Forget the red roses. Nix the chocolates. Cancel the dinner reservations at the ridiculously-expensive and over-crowded restaurant. It turns out, most significant others want something much more basic from their partner: a good credit rating.
According to a survey from American Express (AXP), 8 out of 10 couples will exchanges gifts this Valentine's Day spending an average of $260- up 67% from last year. And yet that same survey found that 30% of women currently in a relationship say Valentine's Day is "over-rated."
Call it unromantic, but odds are your partner would be more turned on with money spent on something practical like a house down payment or reducing debt.
"People get very caught up in buying fancier gifts," says psychologist Michelle Callahan, a consultant for Chase's credit card division. Whether we're talking about birthdays, Christmas or Valentine's Day, she says expectations seem to go higher each year. "People feel pressure to impress their mates and do something that tops the previous year. It's almost culturally inappropriate to do something sweet and low-cost."
In fact, according to a poll by CreditCards.com, poor money habits can actually kill a relationship. Both women and men agreed that discovering that a partner had lied about his/her ability to pay routine household bills, is as serious as learning of a criminal history. According to the poll, 70% of women said that either condition would be grounds for breaking off a relationship. Men were slightly more forgiving: 54% said they'd walk away from a woman with poor bill-paying habits vs. 58% saying they'd do so if she had a criminal record.
In addition, two-thirds of women and slightly more than half of men said that discovering their partner had a large amount of credit card debt was also grounds for walking away. Furthermore, 47% of men and 57% of women either agreed or strongly agreed that before they got seriously involved in a relationship with another person, they would want to know that individual's credit score.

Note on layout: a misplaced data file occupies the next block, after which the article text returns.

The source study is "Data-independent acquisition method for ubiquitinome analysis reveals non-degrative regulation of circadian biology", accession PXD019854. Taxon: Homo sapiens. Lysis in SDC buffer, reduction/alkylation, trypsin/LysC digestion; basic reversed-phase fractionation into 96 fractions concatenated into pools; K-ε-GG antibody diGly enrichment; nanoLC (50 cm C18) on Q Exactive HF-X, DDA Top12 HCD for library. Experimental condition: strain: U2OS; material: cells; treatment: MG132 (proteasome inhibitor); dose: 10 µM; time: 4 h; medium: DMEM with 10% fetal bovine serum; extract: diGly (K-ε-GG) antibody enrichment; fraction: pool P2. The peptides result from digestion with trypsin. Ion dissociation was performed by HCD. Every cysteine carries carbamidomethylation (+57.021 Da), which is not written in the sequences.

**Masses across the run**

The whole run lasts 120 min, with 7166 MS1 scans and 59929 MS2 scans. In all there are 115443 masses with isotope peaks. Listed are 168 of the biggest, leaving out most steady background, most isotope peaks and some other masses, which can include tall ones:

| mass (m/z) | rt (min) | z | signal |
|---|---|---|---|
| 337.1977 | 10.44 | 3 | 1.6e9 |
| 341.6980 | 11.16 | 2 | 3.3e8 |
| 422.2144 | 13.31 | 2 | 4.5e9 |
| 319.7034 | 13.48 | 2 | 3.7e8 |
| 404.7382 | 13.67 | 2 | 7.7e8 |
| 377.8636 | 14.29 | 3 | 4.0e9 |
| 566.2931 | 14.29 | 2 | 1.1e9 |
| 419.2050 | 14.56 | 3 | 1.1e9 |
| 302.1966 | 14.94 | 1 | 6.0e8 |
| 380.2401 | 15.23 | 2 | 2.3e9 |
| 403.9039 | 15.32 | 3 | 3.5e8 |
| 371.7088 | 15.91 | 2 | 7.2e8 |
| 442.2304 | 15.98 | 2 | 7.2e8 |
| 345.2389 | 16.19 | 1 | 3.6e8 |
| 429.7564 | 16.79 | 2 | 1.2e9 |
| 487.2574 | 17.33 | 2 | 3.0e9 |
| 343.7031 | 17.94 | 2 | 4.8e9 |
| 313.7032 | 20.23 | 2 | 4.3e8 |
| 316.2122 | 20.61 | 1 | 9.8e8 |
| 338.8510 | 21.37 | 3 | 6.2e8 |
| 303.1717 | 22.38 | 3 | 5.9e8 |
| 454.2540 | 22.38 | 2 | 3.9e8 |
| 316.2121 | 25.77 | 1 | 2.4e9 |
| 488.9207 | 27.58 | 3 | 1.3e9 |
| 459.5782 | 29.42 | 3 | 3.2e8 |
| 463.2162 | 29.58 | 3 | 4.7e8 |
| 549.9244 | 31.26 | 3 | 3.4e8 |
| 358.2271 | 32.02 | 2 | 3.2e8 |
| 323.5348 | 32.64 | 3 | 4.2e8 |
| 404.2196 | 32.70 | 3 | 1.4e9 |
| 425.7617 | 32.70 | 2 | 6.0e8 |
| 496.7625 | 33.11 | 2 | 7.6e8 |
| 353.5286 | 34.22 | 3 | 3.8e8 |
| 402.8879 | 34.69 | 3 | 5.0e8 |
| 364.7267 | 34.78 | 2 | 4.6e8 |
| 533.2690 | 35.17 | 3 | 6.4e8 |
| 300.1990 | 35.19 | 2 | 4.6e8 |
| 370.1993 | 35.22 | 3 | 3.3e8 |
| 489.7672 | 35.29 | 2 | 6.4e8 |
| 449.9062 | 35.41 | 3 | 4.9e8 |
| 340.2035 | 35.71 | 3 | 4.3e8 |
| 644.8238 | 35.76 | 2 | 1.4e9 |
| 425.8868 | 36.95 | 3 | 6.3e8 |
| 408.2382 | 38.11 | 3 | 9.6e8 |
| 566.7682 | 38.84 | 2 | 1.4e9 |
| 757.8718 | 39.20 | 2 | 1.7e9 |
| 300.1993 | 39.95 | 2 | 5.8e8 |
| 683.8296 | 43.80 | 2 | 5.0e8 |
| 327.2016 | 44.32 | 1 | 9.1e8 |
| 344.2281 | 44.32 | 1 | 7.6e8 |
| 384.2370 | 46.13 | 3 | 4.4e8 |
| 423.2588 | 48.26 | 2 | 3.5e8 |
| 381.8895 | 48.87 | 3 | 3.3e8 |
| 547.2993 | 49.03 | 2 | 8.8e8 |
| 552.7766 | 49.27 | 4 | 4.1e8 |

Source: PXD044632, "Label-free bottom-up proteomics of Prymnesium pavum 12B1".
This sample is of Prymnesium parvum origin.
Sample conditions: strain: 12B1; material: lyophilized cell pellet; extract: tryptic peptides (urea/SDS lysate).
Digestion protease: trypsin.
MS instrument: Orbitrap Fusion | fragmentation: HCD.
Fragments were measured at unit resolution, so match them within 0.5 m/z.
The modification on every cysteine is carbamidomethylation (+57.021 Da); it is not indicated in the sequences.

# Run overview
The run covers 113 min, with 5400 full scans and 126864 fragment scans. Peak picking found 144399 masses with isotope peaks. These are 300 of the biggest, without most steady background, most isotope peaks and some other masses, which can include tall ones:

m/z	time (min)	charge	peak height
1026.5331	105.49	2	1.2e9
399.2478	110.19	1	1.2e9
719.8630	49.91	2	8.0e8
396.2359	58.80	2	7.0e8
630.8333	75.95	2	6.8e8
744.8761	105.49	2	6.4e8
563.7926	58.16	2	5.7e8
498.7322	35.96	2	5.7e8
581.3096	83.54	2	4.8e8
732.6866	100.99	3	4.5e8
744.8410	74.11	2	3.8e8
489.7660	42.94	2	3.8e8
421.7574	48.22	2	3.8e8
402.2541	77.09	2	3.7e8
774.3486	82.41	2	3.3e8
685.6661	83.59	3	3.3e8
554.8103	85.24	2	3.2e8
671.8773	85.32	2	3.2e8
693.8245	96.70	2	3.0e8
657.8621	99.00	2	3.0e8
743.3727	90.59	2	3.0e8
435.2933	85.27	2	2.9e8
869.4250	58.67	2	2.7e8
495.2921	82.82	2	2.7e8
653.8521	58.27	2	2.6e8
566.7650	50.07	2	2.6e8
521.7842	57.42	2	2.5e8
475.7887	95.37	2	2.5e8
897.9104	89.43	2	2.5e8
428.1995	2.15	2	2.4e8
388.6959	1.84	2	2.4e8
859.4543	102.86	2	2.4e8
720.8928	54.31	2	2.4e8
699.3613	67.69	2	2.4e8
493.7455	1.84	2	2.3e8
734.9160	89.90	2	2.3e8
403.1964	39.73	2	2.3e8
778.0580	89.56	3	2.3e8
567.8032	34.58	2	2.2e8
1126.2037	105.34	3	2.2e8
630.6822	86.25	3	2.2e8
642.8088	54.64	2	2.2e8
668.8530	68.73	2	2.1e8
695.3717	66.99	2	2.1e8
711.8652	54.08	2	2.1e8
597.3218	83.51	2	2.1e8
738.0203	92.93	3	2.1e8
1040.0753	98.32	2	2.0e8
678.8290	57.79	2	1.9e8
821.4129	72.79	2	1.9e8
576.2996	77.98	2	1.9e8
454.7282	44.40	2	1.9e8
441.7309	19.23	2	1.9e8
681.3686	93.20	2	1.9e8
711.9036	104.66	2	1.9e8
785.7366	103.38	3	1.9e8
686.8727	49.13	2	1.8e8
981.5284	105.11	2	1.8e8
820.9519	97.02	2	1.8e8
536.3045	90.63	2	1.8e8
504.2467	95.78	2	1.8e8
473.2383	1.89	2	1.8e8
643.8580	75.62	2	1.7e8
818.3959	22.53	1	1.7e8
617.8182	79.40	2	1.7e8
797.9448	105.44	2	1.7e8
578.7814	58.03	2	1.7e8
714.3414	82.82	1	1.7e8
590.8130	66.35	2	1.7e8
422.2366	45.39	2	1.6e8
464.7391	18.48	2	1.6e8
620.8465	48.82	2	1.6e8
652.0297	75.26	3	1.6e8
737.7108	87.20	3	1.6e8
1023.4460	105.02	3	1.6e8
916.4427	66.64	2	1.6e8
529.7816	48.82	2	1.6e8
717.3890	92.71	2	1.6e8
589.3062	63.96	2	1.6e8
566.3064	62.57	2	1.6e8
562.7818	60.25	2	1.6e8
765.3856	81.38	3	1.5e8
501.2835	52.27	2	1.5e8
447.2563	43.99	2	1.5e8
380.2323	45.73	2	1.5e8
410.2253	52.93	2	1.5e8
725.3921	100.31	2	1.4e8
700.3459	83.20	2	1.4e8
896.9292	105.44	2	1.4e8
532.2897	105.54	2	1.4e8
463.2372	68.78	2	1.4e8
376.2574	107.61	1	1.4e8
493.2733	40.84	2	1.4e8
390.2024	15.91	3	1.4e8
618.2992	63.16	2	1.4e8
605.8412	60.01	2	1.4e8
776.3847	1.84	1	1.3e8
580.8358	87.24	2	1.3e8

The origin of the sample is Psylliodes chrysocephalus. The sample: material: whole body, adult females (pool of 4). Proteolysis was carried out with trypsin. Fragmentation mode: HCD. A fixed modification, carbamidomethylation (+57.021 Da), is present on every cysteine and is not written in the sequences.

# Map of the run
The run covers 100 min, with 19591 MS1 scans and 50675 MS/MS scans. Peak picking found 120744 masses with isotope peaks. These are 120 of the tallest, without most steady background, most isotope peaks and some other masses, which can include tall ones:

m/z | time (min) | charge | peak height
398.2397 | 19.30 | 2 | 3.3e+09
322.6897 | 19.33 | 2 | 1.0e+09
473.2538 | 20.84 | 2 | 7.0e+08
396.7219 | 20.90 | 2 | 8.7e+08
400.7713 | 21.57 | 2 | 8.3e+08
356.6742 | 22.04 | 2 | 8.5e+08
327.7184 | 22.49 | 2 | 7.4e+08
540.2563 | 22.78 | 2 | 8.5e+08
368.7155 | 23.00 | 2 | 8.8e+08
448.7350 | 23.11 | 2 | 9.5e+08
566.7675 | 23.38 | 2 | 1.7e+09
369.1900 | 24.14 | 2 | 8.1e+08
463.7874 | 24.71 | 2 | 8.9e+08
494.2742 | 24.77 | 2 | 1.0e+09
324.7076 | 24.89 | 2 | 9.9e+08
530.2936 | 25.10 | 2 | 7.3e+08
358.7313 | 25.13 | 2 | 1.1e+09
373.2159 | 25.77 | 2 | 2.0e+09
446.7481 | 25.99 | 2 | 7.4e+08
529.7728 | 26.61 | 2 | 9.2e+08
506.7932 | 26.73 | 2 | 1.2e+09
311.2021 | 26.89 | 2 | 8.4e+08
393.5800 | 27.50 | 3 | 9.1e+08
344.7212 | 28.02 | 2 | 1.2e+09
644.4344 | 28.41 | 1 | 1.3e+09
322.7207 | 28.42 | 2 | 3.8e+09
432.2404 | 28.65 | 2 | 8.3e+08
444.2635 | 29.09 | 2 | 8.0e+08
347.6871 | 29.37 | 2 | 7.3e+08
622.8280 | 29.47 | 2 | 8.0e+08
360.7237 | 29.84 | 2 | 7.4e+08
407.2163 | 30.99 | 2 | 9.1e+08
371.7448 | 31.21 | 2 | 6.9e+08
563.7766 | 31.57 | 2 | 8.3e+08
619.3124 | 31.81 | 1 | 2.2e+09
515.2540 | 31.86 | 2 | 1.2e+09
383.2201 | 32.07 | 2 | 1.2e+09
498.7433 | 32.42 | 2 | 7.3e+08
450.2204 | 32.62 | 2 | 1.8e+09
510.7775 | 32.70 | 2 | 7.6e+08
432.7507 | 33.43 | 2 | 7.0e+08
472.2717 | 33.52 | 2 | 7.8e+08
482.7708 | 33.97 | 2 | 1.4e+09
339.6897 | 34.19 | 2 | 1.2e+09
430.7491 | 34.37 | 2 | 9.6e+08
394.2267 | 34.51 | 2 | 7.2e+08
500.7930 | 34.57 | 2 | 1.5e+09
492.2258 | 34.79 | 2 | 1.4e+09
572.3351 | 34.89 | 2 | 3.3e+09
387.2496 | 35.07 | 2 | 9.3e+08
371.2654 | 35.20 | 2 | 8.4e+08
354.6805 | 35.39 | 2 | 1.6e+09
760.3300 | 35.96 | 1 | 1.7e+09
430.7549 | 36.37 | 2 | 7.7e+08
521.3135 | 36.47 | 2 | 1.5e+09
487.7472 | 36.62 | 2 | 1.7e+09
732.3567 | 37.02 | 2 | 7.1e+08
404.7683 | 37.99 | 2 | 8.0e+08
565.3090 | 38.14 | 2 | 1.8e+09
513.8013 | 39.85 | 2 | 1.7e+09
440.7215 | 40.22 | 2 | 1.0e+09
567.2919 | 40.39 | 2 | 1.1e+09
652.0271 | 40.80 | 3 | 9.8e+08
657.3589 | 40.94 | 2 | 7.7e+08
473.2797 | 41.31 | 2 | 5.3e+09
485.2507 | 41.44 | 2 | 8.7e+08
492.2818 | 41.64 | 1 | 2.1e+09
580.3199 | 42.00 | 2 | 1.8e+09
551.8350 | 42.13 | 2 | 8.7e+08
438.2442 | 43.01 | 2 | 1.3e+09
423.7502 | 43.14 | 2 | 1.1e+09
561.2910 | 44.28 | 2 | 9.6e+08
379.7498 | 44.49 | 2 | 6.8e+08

"Clearly, women are more sensitive to money issues in relationships than men are," says Dan Ray, editor-in-chief at CreditCards.com.
Age also plays a role in our attitudes about the financial foibles of our significant other. "Young people in general tend to be more tolerant of financial problems in a partner than older people," says Ray. "I suspect it's because we've all screwed up as kids. It's tough to find a young person who hasn't had some problems with money." It could also be that many young adults find themselves in the same student loan debt situation.
However, by the time you've reach a certain age, you're expected to have figured it out. When asked, "Would you break off a relationship if you found out your partner was heavily in debt?," 24% of those aged 18-24 agreed compared to 71% of those 65 or older.
Possibly because of the different ways the questions were phrased, some of the results in the Chase survey were exactly the opposite. For instance, only 2% of respondents of all ages report that finding out their partner had debt of $10,000 or more would be grounds for breaking up. Instead, respondents overwhelmingly (74%) said their response would be to "sit down and talk with them about it." More than one out of 10 said they would personally help their partner pay down their debt.
Despite their differences, there is a central take away from both surveys: communication is crucial. Since financial issues are the No.1 cause of arguments among couples, "being open and honest with your partner about money early on is key to a lasting relationship," says Ray.
"Both partners have to be on the same page financially," stresses Callahan. "Couples should be talking about where they are financially and thinking about their future together." Although it's probably not something you want to do over Valentine's Day dinner, she recommends partners use the date as an annual time to "Take stock. Set goals."
"What's not romantic, is when you're so stressed out about your bills that you're not being romantic."
Ms. Buckner is a Retirement and Financial Planning Specialist and an instructor in Franklin Templeton Investments' global Academy. The views expressed in this article are only those of Ms. Buckner or the individual commentator identified therein, and are not necessarily the views of Franklin Templeton Investments, which has not reviewed, and is not responsible for, the content.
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